This little side inlet of the larger Jervis Inlet is only about four miles long, but it is surrounded by spectacular mountains rising from 5,000 to over 8,000 feet within a short distance of the shore. The camp’s main dock is just inside the Malibu Rapids from Jervis Inlet. The tide runs at about 9 knots through the narrows on both the flood and the ebb, although freshets up the inlet can add force to the ebb at times.
As Fearn brought Malibu Papoose up to the Narrows this day, the tide had already turned and was beginning to flood back into the inlet. After asking his deck hand to get the passengers to take their seats so that the boat would ride on an even keel, Fearn entered the rapids with the first of the flood lending the boat 2 or 3 extra knots of speed.
Going to the left of the small islet that sits in the middle of the narrows, Fearn kept his speed up to put ample water over the rudder as he followed the current through the chute. Black rock walls, on which low tide had exposed purple starfish and barnacles, swept past the wheelhouse windows. As the channel widened on the inside of the narrows, the camp dock came in sight to port. But Fearn very deliberately did not turn to it right away. He took the boat and his 46 passengers on down the current until he reached a point where the rip between the moving and still water was not so pronounced. Only then did he turn the boat toward the people waiting on the dock.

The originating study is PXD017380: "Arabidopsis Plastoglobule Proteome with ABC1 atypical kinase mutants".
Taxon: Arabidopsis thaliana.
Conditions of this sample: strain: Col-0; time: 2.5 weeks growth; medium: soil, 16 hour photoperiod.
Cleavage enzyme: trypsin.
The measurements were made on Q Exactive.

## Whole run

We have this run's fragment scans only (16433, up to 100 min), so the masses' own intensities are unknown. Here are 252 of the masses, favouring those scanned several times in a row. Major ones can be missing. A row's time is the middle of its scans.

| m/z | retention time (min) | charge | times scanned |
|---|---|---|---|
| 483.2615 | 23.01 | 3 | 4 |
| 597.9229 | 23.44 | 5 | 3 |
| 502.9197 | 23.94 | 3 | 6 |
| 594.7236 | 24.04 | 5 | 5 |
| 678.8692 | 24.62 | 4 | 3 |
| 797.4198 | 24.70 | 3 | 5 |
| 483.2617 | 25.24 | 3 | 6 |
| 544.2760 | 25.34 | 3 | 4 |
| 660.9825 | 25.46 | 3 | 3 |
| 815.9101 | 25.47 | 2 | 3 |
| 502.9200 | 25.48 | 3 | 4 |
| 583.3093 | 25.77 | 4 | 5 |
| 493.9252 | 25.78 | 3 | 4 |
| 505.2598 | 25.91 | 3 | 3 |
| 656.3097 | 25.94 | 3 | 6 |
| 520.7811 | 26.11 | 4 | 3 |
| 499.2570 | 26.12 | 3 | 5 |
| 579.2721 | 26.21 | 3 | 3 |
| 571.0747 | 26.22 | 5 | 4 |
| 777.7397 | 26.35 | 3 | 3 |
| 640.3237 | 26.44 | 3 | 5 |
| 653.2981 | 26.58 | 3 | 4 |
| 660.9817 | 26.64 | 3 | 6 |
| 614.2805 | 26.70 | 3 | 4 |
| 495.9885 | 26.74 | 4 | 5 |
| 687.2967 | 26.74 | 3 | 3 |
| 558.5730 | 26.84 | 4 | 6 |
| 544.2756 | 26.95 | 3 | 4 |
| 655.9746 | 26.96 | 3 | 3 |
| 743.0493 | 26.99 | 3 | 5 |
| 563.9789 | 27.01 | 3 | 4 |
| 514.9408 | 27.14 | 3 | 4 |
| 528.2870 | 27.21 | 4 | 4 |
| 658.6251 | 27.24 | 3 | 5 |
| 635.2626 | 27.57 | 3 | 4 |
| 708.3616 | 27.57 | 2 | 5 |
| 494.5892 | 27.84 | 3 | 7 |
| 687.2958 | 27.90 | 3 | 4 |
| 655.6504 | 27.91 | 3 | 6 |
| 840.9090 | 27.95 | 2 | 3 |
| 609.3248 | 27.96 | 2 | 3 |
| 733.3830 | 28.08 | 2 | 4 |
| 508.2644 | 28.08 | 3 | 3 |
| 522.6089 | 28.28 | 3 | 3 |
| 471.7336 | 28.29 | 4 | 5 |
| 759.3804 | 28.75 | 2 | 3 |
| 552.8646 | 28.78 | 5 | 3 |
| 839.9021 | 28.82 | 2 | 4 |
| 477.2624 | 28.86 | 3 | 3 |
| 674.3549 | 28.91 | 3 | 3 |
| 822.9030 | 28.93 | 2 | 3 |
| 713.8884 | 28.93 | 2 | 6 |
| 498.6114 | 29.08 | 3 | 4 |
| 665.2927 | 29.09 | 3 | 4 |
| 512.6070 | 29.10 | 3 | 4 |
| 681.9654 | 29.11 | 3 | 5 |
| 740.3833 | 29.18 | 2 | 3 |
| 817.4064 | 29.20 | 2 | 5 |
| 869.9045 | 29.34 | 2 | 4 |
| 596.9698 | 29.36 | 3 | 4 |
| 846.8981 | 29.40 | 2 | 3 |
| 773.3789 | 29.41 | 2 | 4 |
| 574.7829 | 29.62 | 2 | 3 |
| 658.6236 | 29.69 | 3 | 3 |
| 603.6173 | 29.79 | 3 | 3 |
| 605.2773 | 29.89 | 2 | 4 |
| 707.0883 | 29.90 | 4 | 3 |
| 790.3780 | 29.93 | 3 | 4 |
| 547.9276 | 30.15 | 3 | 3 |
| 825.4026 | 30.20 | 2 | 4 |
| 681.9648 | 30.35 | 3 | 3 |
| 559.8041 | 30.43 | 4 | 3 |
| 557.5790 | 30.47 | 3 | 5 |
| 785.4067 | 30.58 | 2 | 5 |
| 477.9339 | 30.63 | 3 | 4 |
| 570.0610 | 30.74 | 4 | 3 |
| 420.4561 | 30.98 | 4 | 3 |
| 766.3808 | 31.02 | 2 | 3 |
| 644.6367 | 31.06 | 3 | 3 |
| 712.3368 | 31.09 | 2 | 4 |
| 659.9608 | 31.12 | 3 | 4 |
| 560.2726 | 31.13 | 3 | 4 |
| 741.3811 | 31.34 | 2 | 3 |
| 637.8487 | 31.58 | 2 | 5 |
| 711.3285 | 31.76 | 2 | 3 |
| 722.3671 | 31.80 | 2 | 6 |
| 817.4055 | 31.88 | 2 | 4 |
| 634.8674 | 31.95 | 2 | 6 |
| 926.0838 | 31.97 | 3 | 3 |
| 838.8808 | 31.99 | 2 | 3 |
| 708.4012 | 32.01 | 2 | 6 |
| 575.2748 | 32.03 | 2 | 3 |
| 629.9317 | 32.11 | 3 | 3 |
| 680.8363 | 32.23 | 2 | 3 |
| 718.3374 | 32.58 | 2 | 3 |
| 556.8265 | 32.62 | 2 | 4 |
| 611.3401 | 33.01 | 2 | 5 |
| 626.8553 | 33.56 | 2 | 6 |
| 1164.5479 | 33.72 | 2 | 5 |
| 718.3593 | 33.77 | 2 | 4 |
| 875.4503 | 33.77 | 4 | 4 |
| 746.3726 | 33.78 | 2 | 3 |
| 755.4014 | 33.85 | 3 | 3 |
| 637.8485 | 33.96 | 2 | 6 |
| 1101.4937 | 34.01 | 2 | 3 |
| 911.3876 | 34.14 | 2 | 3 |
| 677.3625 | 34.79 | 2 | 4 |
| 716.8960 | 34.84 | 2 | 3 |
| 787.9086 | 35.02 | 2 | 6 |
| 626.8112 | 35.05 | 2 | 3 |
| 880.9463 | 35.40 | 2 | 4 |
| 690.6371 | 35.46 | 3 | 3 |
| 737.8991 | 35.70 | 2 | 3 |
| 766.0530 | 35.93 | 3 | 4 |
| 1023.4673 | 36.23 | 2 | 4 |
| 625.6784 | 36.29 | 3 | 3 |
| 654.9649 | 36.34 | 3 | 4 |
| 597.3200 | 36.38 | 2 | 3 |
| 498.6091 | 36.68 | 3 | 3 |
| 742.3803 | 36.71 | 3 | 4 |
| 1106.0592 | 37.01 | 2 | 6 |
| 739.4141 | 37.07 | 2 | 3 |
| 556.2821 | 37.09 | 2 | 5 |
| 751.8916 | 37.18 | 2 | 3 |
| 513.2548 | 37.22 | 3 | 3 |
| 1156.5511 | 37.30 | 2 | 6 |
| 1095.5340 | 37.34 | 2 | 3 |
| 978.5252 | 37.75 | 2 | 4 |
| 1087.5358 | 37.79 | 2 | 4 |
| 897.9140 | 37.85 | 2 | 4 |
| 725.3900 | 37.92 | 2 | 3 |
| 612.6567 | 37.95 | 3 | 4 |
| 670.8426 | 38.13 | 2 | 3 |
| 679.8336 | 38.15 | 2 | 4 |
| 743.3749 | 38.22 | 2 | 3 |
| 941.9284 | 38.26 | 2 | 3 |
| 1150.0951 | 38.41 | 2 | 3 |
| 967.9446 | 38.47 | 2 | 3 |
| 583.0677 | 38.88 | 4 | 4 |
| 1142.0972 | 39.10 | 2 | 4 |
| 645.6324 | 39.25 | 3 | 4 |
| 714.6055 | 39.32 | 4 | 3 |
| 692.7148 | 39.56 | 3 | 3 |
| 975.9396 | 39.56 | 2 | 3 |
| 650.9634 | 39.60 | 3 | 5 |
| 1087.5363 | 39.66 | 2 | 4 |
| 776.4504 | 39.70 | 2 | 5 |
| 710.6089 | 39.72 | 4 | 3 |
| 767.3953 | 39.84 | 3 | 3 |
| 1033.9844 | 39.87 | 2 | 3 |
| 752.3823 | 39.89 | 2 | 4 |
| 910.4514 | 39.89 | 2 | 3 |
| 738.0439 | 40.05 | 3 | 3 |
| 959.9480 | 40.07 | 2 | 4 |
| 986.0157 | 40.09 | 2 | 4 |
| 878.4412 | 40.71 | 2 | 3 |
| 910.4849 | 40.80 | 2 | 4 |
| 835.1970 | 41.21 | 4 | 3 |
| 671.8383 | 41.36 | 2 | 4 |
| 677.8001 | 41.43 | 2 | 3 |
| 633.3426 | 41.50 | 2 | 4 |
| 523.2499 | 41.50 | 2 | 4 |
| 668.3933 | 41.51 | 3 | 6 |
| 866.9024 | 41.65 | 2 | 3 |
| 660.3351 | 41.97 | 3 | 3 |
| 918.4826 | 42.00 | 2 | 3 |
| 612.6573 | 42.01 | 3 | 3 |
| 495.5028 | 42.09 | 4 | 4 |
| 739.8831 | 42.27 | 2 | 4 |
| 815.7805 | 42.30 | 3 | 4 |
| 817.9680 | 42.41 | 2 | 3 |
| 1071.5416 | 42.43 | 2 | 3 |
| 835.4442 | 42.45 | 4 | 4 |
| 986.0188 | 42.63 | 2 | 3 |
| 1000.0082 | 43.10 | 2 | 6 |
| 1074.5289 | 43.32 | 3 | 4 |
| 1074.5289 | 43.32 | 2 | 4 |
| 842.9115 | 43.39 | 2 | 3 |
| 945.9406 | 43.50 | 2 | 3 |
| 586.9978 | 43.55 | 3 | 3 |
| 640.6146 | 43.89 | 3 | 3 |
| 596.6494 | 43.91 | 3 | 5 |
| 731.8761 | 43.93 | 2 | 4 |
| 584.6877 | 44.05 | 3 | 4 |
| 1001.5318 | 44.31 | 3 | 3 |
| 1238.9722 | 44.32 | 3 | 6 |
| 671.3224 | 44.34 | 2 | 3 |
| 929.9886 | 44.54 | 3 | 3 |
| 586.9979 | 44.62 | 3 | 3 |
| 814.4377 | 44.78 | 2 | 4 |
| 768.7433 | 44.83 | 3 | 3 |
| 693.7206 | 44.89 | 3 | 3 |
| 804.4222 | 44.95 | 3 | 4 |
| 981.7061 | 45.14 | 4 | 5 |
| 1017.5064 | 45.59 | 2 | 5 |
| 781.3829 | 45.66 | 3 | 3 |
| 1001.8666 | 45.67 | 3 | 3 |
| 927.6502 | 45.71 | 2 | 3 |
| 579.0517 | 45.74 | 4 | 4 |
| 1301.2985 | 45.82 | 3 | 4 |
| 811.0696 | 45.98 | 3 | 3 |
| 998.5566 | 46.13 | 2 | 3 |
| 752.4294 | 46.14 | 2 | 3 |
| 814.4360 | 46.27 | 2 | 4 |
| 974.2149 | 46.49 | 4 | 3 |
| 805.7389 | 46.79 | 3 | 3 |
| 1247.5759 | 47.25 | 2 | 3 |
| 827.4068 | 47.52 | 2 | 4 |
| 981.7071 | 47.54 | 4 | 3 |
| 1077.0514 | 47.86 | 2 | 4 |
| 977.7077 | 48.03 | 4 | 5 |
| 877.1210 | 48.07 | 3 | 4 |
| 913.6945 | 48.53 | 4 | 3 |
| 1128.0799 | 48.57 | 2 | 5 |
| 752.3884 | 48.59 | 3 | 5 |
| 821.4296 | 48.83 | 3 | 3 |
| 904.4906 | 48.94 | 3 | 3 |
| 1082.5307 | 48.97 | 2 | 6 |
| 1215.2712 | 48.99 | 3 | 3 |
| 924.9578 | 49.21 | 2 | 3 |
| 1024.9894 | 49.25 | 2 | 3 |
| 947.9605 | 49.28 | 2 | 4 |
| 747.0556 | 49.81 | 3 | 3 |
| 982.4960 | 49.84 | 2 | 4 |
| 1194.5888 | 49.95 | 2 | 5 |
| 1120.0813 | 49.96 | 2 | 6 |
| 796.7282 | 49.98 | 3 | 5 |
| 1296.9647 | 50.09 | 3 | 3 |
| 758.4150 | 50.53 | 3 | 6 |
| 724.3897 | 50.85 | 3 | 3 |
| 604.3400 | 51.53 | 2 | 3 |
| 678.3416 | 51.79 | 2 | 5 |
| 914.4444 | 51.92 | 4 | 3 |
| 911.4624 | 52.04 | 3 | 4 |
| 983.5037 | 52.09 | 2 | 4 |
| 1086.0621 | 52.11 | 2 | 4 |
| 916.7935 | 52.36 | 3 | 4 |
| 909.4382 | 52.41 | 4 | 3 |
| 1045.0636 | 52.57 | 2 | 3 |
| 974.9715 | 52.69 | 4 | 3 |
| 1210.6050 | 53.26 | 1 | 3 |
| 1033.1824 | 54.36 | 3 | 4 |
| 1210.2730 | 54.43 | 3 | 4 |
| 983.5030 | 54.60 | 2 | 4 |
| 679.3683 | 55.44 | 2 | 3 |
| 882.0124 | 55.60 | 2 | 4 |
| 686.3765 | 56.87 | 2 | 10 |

“Some of the yacht people cut across that rip and get in trouble,” he noted while he calmly turned his boat and set it tidily alongside the float.
The passengers, some expressing appreciation for the fine boat handling they had just witnessed, disembarked to the float and began getting their assignments for cabins and dinner. Fearn gently urged his passengers to get their gear off the boat while he declined an invitation to stay for dinner. “The tide is getting stronger in the rapids,” he observed, “We should get back out before it gets too strong.”
Running the boat up to its full rpm, he easily made his way back out into the main inlet and began to retrace his course back down the inlet to Egmont. On the way he stopped to show a friend an eagle sitting on her nest, some First Nation rock paintings and a particularly beautiful waterfall. Life on a surplus U.S. Navy utility boat in Jervis Inlet definitely has its perks.